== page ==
HELPING STUDENTS COPE AT HOME
During our school closure, it will be common for students to feel anxious or worried about their family and our community. All students can benefit from learning healthy strategies for identifying and managing their emotions. Many families will use this time to connect with one another. Practicing some of these coping strategies and discussing emotions as a family is a great way to connect and support one another!
Resources for Families
- The National Association of School Psychologists has information on how to talk with children and teens about coronavirus as well as some tips on how to provide support during the pandemic.
- Common Sense Media has information on talking with kids about coronavirus, tips for helping kids understand the news, and online resources to help families stay entertained while staying at home.
- Care for Your Coronavirus Anxiety has useful information and resources for adults and adolescents.
Scheduling and Activities
- In addition to engaging in eLearning provided by your child’s teacher, encourage your child to participate in available online “field trips.” See this link for a list of online resources.
- Maintain the same eating and sleeping schedules for your family to provide as much normalcy as possible.
- Recognize that feelings of boredom, loneliness, worry, anxiety, fear of contracting illness, and panic are all normal reactions in a stressful situation.
- Spend time as a family doing activities that have been helpful for you in the past - watching movies, playing games, listening to music, reading, or other activities that are consistent with your family’s beliefs and cultural values.
- Realize and remind your children that this will be temporary, even if your family is currently isolated or quarantined.
Information adapted from National Child Traumatic Stress Network
Self-Care and Coping
- Mindfulness: Mindfulness is a strategy for focusing on the present moment while acknowledging your thoughts, feelings, and bodily sensations. This is a helpful strategy for increasing a sense of calmness.
Some ideas for being mindful:
- Taking a mindful walk is a great way for kids to relax. Take a few minutes to make your walk mindful by helping your child use their senses to focus on what they notice. What do they notice with their eyes? What can they smell? What do they hear?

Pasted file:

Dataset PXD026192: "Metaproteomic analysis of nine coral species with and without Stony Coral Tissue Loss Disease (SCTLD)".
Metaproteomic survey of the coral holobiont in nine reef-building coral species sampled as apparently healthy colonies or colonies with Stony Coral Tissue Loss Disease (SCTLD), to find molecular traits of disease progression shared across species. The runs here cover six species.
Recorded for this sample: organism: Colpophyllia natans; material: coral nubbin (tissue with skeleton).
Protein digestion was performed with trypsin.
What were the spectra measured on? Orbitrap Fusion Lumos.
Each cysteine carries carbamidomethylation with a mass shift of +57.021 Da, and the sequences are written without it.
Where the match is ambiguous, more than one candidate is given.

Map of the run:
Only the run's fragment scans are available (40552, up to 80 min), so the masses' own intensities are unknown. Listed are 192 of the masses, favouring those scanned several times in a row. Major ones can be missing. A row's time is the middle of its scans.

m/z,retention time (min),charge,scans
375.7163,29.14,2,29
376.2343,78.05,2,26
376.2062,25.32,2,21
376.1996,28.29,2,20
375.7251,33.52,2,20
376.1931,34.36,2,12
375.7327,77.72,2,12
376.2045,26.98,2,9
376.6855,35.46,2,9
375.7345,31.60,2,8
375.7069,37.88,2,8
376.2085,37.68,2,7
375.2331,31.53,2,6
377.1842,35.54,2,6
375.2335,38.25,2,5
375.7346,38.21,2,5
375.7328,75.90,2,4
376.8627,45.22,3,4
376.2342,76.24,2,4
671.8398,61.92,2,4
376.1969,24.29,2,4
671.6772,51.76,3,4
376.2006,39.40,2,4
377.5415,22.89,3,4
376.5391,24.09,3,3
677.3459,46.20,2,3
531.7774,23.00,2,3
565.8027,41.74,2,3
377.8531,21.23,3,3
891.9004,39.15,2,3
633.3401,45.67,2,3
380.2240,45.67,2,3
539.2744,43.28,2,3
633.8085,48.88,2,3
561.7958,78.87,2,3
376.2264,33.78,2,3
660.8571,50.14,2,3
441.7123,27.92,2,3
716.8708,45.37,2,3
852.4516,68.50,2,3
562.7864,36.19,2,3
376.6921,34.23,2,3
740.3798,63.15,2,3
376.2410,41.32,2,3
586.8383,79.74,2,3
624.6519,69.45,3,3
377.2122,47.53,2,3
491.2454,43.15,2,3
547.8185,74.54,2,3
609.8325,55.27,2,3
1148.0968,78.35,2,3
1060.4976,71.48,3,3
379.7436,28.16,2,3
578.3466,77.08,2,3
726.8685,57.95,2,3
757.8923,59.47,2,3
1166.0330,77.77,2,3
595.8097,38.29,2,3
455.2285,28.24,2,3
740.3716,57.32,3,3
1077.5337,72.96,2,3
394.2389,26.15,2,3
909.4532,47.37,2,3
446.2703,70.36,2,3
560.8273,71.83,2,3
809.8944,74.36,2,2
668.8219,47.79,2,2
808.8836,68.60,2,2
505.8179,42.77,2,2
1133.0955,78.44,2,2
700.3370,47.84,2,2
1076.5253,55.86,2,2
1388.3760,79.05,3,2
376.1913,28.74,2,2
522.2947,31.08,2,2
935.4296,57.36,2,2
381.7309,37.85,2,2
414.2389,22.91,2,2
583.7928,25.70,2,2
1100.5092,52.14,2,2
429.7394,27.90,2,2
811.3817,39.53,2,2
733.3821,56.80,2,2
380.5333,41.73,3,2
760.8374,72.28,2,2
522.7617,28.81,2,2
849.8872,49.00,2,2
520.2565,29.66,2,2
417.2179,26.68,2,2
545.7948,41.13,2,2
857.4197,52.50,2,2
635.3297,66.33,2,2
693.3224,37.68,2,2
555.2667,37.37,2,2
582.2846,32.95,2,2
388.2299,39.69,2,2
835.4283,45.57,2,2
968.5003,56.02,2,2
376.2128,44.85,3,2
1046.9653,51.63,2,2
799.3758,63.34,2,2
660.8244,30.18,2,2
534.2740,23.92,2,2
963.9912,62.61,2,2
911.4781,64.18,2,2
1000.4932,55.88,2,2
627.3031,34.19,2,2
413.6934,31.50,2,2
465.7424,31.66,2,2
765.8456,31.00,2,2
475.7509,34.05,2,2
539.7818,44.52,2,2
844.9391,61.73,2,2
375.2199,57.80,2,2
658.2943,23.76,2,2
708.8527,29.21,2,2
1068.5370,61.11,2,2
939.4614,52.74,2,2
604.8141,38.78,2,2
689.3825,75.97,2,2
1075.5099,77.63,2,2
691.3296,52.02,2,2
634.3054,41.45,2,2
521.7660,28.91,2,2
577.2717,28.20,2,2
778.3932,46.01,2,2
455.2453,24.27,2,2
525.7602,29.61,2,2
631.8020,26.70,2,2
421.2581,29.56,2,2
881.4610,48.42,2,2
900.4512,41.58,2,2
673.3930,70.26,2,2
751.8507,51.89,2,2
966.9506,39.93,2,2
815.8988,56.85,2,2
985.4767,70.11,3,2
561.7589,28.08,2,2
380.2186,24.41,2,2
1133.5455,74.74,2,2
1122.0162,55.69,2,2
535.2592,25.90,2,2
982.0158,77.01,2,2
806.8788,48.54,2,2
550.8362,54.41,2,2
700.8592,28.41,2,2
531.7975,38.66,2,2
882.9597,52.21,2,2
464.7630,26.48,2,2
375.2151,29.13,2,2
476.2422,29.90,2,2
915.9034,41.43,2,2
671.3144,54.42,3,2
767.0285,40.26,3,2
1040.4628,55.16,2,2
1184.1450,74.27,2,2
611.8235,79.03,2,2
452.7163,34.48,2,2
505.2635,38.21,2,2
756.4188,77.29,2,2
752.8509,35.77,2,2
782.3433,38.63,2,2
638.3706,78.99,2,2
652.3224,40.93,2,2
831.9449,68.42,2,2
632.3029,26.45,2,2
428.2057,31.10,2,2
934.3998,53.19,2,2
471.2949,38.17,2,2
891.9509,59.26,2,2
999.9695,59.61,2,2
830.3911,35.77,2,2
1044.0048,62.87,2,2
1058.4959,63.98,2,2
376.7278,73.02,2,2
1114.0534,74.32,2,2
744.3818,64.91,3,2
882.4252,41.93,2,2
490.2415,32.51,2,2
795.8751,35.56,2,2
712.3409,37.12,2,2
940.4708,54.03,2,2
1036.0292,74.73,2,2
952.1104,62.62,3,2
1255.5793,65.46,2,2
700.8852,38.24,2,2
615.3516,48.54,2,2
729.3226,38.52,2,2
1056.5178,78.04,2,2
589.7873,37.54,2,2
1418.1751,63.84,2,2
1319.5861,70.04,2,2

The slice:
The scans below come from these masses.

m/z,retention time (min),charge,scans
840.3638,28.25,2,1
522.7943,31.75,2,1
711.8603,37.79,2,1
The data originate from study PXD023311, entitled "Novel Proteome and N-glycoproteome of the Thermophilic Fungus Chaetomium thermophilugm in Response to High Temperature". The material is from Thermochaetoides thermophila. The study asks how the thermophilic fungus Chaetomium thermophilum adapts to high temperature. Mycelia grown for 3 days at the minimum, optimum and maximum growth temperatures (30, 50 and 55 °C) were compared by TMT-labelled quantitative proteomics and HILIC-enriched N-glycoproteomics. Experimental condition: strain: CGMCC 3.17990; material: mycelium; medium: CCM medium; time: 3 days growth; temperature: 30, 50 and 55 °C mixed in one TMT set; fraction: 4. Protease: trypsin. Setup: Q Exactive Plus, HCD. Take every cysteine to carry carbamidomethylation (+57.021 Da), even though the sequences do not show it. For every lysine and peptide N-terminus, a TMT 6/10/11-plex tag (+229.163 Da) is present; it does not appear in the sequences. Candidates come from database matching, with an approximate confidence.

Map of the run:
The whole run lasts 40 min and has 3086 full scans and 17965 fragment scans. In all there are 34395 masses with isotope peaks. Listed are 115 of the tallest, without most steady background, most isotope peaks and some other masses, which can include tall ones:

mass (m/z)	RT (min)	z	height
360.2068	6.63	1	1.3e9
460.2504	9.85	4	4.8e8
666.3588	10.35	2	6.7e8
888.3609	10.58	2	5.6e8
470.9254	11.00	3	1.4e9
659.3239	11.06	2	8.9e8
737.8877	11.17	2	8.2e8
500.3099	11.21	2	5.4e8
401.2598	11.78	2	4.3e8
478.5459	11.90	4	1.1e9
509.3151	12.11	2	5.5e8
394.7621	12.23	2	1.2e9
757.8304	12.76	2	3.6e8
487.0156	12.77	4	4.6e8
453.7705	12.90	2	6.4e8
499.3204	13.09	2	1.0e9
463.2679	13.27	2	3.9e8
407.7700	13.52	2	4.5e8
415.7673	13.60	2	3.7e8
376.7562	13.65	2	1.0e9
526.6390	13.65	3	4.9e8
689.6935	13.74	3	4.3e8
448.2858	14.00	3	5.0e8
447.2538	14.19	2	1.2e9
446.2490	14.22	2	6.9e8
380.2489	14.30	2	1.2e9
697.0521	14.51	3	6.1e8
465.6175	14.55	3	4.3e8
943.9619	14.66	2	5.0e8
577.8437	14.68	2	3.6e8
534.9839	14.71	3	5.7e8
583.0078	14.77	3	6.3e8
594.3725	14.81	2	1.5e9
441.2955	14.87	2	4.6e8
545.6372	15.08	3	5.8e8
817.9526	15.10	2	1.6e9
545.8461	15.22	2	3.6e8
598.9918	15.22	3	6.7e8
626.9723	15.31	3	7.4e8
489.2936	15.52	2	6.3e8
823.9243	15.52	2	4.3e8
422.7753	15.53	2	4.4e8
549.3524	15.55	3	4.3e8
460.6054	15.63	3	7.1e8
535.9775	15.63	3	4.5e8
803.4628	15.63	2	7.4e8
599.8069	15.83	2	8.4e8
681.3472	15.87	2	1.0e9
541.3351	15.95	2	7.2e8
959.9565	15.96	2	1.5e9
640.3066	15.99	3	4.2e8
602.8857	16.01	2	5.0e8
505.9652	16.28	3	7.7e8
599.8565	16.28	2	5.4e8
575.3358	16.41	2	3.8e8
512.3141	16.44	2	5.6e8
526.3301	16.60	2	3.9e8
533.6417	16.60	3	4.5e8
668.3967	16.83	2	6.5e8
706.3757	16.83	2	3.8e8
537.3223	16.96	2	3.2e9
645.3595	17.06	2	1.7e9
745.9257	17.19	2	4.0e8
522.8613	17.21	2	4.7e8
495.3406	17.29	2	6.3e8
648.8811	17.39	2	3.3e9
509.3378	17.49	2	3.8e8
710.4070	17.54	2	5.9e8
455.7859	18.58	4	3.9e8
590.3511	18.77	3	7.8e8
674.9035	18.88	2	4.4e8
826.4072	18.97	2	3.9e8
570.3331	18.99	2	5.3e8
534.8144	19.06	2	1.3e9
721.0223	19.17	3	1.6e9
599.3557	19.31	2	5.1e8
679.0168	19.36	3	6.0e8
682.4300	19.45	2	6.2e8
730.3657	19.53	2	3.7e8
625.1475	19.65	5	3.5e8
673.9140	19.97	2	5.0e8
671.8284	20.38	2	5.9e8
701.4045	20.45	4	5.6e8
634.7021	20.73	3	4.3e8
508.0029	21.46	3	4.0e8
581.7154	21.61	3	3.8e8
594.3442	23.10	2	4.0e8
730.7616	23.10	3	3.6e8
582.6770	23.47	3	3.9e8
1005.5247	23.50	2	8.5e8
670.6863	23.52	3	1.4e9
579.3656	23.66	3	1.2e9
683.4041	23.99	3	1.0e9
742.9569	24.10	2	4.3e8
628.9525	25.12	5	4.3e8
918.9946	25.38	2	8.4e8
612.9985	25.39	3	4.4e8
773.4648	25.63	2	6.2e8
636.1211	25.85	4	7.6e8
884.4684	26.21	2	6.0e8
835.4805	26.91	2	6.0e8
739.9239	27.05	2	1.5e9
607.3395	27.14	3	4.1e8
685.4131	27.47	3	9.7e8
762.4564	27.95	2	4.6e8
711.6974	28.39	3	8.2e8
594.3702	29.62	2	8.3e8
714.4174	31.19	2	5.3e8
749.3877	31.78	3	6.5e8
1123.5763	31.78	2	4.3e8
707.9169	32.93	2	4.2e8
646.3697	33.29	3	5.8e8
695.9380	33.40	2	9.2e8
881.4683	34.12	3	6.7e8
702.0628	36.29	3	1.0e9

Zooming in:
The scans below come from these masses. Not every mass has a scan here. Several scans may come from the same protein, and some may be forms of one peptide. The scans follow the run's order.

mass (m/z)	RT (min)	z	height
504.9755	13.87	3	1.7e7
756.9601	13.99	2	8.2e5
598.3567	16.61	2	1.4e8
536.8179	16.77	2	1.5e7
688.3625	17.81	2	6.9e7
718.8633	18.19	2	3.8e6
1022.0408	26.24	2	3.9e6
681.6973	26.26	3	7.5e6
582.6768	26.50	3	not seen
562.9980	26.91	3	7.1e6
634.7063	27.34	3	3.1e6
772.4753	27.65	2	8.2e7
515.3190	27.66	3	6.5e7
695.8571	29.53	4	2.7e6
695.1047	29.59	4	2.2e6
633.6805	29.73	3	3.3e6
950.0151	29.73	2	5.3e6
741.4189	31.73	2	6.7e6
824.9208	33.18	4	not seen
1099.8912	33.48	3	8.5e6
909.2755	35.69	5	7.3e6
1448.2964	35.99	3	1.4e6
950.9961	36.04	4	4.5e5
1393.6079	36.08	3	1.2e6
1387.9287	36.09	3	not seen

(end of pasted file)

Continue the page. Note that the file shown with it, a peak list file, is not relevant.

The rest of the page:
- Try a mindful minute to help your child listen for all the sounds they can notice. Challenge them to remain quiet and calm to notice even the quietest of sounds, then set a timer for one minute. After the minute is over, talk about what sounds they noticed and how their mind and body felt during this activity. They might notice the sound of their breathing, the tick of a clock, or the sounds of birds outside.
- Have a color search! State a color and have your child call out (or write down) all the things they can think of that are that color.
- 5 Senses Activity - Sit quietly and notice 5 things you can see, 4 things you can hear, 3 things you can smell, 2 things you can touch, and 1 thing you can taste. This is a quick strategy for focusing on the present moment.
- Mindful Schools is offering free online classes for mindfulness. Kids can participate in live classes, or watch the previous class recordings for free on the Mindful Schools website. The classes are designed for children in grades K-5, but could be useful for all ages!
- Progressive Muscle Relaxation (PMR)
- PMR is a coping strategy that practices tensing, or tightening, and releasing each muscle group in order to help with relaxation. This technique is effective in helping children and adults cope with stress and anxiety.
- Click on the below links for PMR videos by age group:
- Guided Imagery
- Guided Imagery is a mind-body strategy used to focus on images and relaxation through the use of storytelling. This strategy is great for relaxation and taking a “mental break” from daily life.
- Click on the below links for a sample guided imagery scripts, written by Mellisa Dormoy of ShambalaKids:
- Yoga doesn’t have to be an hour long class. Brief yoga stretches and poses can also increase calmness.
- See below for some online resources:
Seeking Additional Help
- If your child is currently engaging in services with Adult and Child, please contact the therapist to discuss telehealth options for continuing treatment.
- If your child is not meeting with a therapist with Adult and Child, but you would like him/her to have additional support, please contact Heather Fosnaugh, CGCSC Director of Mental Health and School Counseling, at FosnaughH@centergrove.k12.in.us
- LookUp Indiana has resources online for coping with COVID-19. Call their 24/7 helpline at 877-257-0208 or text LookUp to 494949.
- National Suicide Prevention Lifeline offers free and confidential crisis support 24 hours a day, 7 days a week. Call 1-800-273-8255.
- Get support from a trained counselor from SAMHSA’s Disaster Distress Helpline. The helpline is a 24/7, 365-day-a-year national hotline dedicated to providing immediate crisis counseling for people who are experiencing emotional distress related to any natural or human-caused disaster. The number is toll-free, multilingual, and confidential. Call 1-800-985-5990 or text TalkWithUs to 66746 to connect with a trained crisis counselor.
- Learn about and connect with a mental health or substance abuse counselor via www.treatmentconnection.com. Treatment Connection is a confidential resource for linking with state-vetted treatment providers.